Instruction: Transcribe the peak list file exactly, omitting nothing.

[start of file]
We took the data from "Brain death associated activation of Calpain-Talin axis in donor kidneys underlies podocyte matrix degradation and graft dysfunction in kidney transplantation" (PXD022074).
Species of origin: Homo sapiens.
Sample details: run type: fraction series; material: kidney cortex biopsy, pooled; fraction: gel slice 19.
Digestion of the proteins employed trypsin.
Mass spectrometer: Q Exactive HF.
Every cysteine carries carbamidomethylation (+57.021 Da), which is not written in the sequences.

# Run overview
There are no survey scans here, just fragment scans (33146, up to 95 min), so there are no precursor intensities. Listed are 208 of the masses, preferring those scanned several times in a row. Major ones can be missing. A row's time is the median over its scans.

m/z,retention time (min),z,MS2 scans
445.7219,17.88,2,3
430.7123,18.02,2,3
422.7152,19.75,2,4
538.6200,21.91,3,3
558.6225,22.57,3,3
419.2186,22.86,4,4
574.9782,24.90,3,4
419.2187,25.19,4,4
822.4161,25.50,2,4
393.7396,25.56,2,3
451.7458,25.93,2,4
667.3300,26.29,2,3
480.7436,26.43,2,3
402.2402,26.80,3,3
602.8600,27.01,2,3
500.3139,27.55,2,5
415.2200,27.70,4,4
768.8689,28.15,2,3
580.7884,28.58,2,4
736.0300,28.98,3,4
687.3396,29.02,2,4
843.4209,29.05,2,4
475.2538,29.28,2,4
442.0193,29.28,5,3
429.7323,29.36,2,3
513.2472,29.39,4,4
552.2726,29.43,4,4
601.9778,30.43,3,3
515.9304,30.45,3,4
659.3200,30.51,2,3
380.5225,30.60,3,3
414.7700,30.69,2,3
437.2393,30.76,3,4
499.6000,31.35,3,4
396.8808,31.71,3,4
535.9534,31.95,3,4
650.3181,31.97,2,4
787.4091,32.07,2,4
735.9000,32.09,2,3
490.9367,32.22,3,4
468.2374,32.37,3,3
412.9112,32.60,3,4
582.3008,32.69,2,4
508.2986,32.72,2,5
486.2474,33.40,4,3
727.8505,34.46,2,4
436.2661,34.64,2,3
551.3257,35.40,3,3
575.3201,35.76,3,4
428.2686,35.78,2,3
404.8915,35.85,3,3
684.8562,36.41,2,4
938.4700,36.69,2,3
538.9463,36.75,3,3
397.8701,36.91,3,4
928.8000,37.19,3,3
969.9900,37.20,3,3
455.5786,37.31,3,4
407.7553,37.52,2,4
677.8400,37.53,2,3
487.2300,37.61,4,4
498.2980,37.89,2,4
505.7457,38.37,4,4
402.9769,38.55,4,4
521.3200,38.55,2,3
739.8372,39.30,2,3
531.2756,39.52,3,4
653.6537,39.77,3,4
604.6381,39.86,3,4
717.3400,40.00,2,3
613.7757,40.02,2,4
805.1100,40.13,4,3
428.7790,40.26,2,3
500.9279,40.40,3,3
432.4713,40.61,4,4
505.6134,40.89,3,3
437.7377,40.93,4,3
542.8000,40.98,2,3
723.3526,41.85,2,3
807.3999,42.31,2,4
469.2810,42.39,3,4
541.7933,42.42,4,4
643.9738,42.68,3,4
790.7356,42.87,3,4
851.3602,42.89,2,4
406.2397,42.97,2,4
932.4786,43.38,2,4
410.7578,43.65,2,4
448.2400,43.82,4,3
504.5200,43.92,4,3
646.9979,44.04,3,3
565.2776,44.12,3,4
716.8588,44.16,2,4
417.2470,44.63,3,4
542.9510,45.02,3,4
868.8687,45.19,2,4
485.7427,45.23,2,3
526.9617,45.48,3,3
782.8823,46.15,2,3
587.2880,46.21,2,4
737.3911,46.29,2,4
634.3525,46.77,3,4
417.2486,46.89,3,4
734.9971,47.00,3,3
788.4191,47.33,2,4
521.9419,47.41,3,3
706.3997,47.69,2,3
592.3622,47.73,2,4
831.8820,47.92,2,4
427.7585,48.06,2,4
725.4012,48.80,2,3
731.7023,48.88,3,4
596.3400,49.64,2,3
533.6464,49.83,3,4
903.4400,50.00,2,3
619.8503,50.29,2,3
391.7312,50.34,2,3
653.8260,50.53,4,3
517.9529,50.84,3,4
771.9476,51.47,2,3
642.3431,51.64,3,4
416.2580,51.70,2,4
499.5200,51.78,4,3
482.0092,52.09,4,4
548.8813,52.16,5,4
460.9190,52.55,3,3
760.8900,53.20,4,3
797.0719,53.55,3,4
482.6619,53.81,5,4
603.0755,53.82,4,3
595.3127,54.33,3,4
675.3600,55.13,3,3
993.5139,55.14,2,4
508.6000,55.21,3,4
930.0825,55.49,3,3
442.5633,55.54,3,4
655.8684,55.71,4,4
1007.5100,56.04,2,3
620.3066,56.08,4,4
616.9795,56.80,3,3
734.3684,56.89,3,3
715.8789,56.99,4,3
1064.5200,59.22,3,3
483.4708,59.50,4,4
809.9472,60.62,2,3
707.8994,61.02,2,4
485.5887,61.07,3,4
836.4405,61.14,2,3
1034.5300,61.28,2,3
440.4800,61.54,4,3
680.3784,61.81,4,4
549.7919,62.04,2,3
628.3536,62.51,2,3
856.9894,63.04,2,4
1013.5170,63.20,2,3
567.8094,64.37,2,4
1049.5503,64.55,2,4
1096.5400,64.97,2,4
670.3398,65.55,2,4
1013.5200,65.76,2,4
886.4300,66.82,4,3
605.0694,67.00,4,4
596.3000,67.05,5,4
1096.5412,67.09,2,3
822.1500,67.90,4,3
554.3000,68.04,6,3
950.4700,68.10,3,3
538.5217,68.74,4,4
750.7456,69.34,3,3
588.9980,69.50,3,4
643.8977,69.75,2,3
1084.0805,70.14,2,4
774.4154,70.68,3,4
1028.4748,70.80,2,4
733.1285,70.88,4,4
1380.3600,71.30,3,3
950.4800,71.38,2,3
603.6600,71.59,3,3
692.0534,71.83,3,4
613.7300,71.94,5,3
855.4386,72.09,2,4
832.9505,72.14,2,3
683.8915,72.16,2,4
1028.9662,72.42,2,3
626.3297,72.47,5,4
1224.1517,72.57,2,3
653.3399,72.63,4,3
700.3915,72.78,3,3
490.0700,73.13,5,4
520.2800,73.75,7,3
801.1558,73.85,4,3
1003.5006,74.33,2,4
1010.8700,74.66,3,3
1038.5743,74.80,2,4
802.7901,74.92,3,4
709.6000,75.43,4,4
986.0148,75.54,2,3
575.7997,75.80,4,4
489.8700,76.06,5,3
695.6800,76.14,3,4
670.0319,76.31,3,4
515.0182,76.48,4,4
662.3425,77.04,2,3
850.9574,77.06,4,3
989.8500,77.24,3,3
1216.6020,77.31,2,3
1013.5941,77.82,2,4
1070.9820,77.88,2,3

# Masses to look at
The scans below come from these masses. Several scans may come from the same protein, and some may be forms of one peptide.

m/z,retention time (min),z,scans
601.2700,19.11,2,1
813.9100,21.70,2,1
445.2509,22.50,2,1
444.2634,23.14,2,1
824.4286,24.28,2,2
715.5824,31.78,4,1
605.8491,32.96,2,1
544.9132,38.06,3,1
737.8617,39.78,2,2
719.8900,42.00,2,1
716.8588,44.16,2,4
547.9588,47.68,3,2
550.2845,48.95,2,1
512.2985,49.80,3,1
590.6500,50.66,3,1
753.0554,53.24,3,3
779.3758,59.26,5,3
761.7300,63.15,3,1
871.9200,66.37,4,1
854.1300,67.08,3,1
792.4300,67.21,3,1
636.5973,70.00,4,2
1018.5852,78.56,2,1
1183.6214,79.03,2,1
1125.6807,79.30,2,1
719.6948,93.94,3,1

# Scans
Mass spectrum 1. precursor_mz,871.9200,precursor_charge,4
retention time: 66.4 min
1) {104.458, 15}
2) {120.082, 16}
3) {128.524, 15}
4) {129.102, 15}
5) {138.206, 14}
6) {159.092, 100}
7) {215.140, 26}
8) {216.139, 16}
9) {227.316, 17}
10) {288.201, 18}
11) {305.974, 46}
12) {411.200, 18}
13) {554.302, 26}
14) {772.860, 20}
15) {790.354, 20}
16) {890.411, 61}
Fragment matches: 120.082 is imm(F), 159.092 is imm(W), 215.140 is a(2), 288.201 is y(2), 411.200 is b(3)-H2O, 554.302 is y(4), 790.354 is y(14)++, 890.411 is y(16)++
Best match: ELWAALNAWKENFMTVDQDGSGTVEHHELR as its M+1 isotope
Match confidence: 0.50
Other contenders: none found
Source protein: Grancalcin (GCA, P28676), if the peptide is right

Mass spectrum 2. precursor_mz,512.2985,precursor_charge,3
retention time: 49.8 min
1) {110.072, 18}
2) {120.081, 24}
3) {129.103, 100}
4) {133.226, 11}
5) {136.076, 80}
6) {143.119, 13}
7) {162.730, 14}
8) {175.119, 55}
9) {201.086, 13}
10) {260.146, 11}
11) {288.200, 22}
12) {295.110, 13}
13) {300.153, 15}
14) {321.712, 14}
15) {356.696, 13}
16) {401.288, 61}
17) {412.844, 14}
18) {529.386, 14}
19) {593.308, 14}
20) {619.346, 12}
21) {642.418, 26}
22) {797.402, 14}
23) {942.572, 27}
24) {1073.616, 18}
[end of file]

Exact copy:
We took the data from "Brain death associated activation of Calpain-Talin axis in donor kidneys underlies podocyte matrix degradation and graft dysfunction in kidney transplantation" (PXD022074).
Species of origin: Homo sapiens.
Sample details: run type: fraction series; material: kidney cortex biopsy, pooled; fraction: gel slice 19.
Digestion of the proteins employed trypsin.
Mass spectrometer: Q Exactive HF.
Every cysteine carries carbamidomethylation (+57.021 Da), which is not written in the sequences.

# Run overview
There are no survey scans here, just fragment scans (33146, up to 95 min), so there are no precursor intensities. Listed are 208 of the masses, preferring those scanned several times in a row. Major ones can be missing. A row's time is the median over its scans.

m/z,retention time (min),z,MS2 scans
445.7219,17.88,2,3
430.7123,18.02,2,3
422.7152,19.75,2,4
538.6200,21.91,3,3
558.6225,22.57,3,3
419.2186,22.86,4,4
574.9782,24.90,3,4
419.2187,25.19,4,4
822.4161,25.50,2,4
393.7396,25.56,2,3
451.7458,25.93,2,4
667.3300,26.29,2,3
480.7436,26.43,2,3
402.2402,26.80,3,3
602.8600,27.01,2,3
500.3139,27.55,2,5
415.2200,27.70,4,4
768.8689,28.15,2,3
580.7884,28.58,2,4
736.0300,28.98,3,4
687.3396,29.02,2,4
843.4209,29.05,2,4
475.2538,29.28,2,4
442.0193,29.28,5,3
429.7323,29.36,2,3
513.2472,29.39,4,4
552.2726,29.43,4,4
601.9778,30.43,3,3
515.9304,30.45,3,4
659.3200,30.51,2,3
380.5225,30.60,3,3
414.7700,30.69,2,3
437.2393,30.76,3,4
499.6000,31.35,3,4
396.8808,31.71,3,4
535.9534,31.95,3,4
650.3181,31.97,2,4
787.4091,32.07,2,4
735.9000,32.09,2,3
490.9367,32.22,3,4
468.2374,32.37,3,3
412.9112,32.60,3,4
582.3008,32.69,2,4
508.2986,32.72,2,5
486.2474,33.40,4,3
727.8505,34.46,2,4
436.2661,34.64,2,3
551.3257,35.40,3,3
575.3201,35.76,3,4
428.2686,35.78,2,3
404.8915,35.85,3,3
684.8562,36.41,2,4
938.4700,36.69,2,3
538.9463,36.75,3,3
397.8701,36.91,3,4
928.8000,37.19,3,3
969.9900,37.20,3,3
455.5786,37.31,3,4
407.7553,37.52,2,4
677.8400,37.53,2,3
487.2300,37.61,4,4
498.2980,37.89,2,4
505.7457,38.37,4,4
402.9769,38.55,4,4
521.3200,38.55,2,3
739.8372,39.30,2,3
531.2756,39.52,3,4
653.6537,39.77,3,4
604.6381,39.86,3,4
717.3400,40.00,2,3
613.7757,40.02,2,4
805.1100,40.13,4,3
428.7790,40.26,2,3
500.9279,40.40,3,3
432.4713,40.61,4,4
505.6134,40.89,3,3
437.7377,40.93,4,3
542.8000,40.98,2,3
723.3526,41.85,2,3
807.3999,42.31,2,4
469.2810,42.39,3,4
541.7933,42.42,4,4
643.9738,42.68,3,4
790.7356,42.87,3,4
851.3602,42.89,2,4
406.2397,42.97,2,4
932.4786,43.38,2,4
410.7578,43.65,2,4
448.2400,43.82,4,3
504.5200,43.92,4,3
646.9979,44.04,3,3
565.2776,44.12,3,4
716.8588,44.16,2,4
417.2470,44.63,3,4
542.9510,45.02,3,4
868.8687,45.19,2,4
485.7427,45.23,2,3
526.9617,45.48,3,3
782.8823,46.15,2,3
587.2880,46.21,2,4
737.3911,46.29,2,4
634.3525,46.77,3,4
417.2486,46.89,3,4
734.9971,47.00,3,3
788.4191,47.33,2,4
521.9419,47.41,3,3
706.3997,47.69,2,3
592.3622,47.73,2,4
831.8820,47.92,2,4
427.7585,48.06,2,4
725.4012,48.80,2,3
731.7023,48.88,3,4
596.3400,49.64,2,3
533.6464,49.83,3,4
903.4400,50.00,2,3
619.8503,50.29,2,3
391.7312,50.34,2,3
653.8260,50.53,4,3
517.9529,50.84,3,4
771.9476,51.47,2,3
642.3431,51.64,3,4
416.2580,51.70,2,4
499.5200,51.78,4,3
482.0092,52.09,4,4
548.8813,52.16,5,4
460.9190,52.55,3,3
760.8900,53.20,4,3
797.0719,53.55,3,4
482.6619,53.81,5,4
603.0755,53.82,4,3
595.3127,54.33,3,4
675.3600,55.13,3,3
993.5139,55.14,2,4
508.6000,55.21,3,4
930.0825,55.49,3,3
442.5633,55.54,3,4
655.8684,55.71,4,4
1007.5100,56.04,2,3
620.3066,56.08,4,4
616.9795,56.80,3,3
734.3684,56.89,3,3
715.8789,56.99,4,3
1064.5200,59.22,3,3
483.4708,59.50,4,4
809.9472,60.62,2,3
707.8994,61.02,2,4
485.5887,61.07,3,4
836.4405,61.14,2,3
1034.5300,61.28,2,3
440.4800,61.54,4,3
680.3784,61.81,4,4
549.7919,62.04,2,3
628.3536,62.51,2,3
856.9894,63.04,2,4
1013.5170,63.20,2,3
567.8094,64.37,2,4
1049.5503,64.55,2,4
1096.5400,64.97,2,4
670.3398,65.55,2,4
1013.5200,65.76,2,4
886.4300,66.82,4,3
605.0694,67.00,4,4
596.3000,67.05,5,4
1096.5412,67.09,2,3
822.1500,67.90,4,3
554.3000,68.04,6,3
950.4700,68.10,3,3
538.5217,68.74,4,4
750.7456,69.34,3,3
588.9980,69.50,3,4
643.8977,69.75,2,3
1084.0805,70.14,2,4
774.4154,70.68,3,4
1028.4748,70.80,2,4
733.1285,70.88,4,4
1380.3600,71.30,3,3
950.4800,71.38,2,3
603.6600,71.59,3,3
692.0534,71.83,3,4
613.7300,71.94,5,3
855.4386,72.09,2,4
832.9505,72.14,2,3
683.8915,72.16,2,4
1028.9662,72.42,2,3
626.3297,72.47,5,4
1224.1517,72.57,2,3
653.3399,72.63,4,3
700.3915,72.78,3,3
490.0700,73.13,5,4
520.2800,73.75,7,3
801.1558,73.85,4,3
1003.5006,74.33,2,4
1010.8700,74.66,3,3
1038.5743,74.80,2,4
802.7901,74.92,3,4
709.6000,75.43,4,4
986.0148,75.54,2,3
575.7997,75.80,4,4
489.8700,76.06,5,3
695.6800,76.14,3,4
670.0319,76.31,3,4
515.0182,76.48,4,4
662.3425,77.04,2,3
850.9574,77.06,4,3
989.8500,77.24,3,3
1216.6020,77.31,2,3
1013.5941,77.82,2,4
1070.9820,77.88,2,3

# Masses to look at
The scans below come from these masses. Several scans may come from the same protein, and some may be forms of one peptide.

m/z,retention time (min),z,scans
601.2700,19.11,2,1
813.9100,21.70,2,1
445.2509,22.50,2,1
444.2634,23.14,2,1
824.4286,24.28,2,2
715.5824,31.78,4,1
605.8491,32.96,2,1
544.9132,38.06,3,1
737.8617,39.78,2,2
719.8900,42.00,2,1
716.8588,44.16,2,4
547.9588,47.68,3,2
550.2845,48.95,2,1
512.2985,49.80,3,1
590.6500,50.66,3,1
753.0554,53.24,3,3
779.3758,59.26,5,3
761.7300,63.15,3,1
871.9200,66.37,4,1
854.1300,67.08,3,1
792.4300,67.21,3,1
636.5973,70.00,4,2
1018.5852,78.56,2,1
1183.6214,79.03,2,1
1125.6807,79.30,2,1
719.6948,93.94,3,1

# Scans
Mass spectrum 1. precursor_mz,871.9200,precursor_charge,4
retention time: 66.4 min
1) {104.458, 15}
2) {120.082, 16}
3) {128.524, 15}
4) {129.102, 15}
5) {138.206, 14}
6) {159.092, 100}
7) {215.140, 26}
8) {216.139, 16}
9) {227.316, 17}
10) {288.201, 18}
11) {305.974, 46}
12) {411.200, 18}
13) {554.302, 26}
14) {772.860, 20}
15) {790.354, 20}
16) {890.411, 61}
Fragment matches: 120.082 is imm(F), 159.092 is imm(W), 215.140 is a(2), 288.201 is y(2), 411.200 is b(3)-H2O, 554.302 is y(4), 790.354 is y(14)++, 890.411 is y(16)++
Best match: ELWAALNAWKENFMTVDQDGSGTVEHHELR as its M+1 isotope
Match confidence: 0.50
Other contenders: none found
Source protein: Grancalcin (GCA, P28676), if the peptide is right

Mass spectrum 2. precursor_mz,512.2985,precursor_charge,3
retention time: 49.8 min
1) {110.072, 18}
2) {120.081, 24}
3) {129.103, 100}
4) {133.226, 11}
5) {136.076, 80}
6) {143.119, 13}
7) {162.730, 14}
8) {175.119, 55}
9) {201.086, 13}
10) {260.146, 11}
11) {288.200, 22}
12) {295.110, 13}
13) {300.153, 15}
14) {321.712, 14}
15) {356.696, 13}
16) {401.288, 61}
17) {412.844, 14}
18) {529.386, 14}
19) {593.308, 14}
20) {619.346, 12}
21) {642.418, 26}
22) {797.402, 14}
23) {942.572, 27}
24) {1073.616, 18}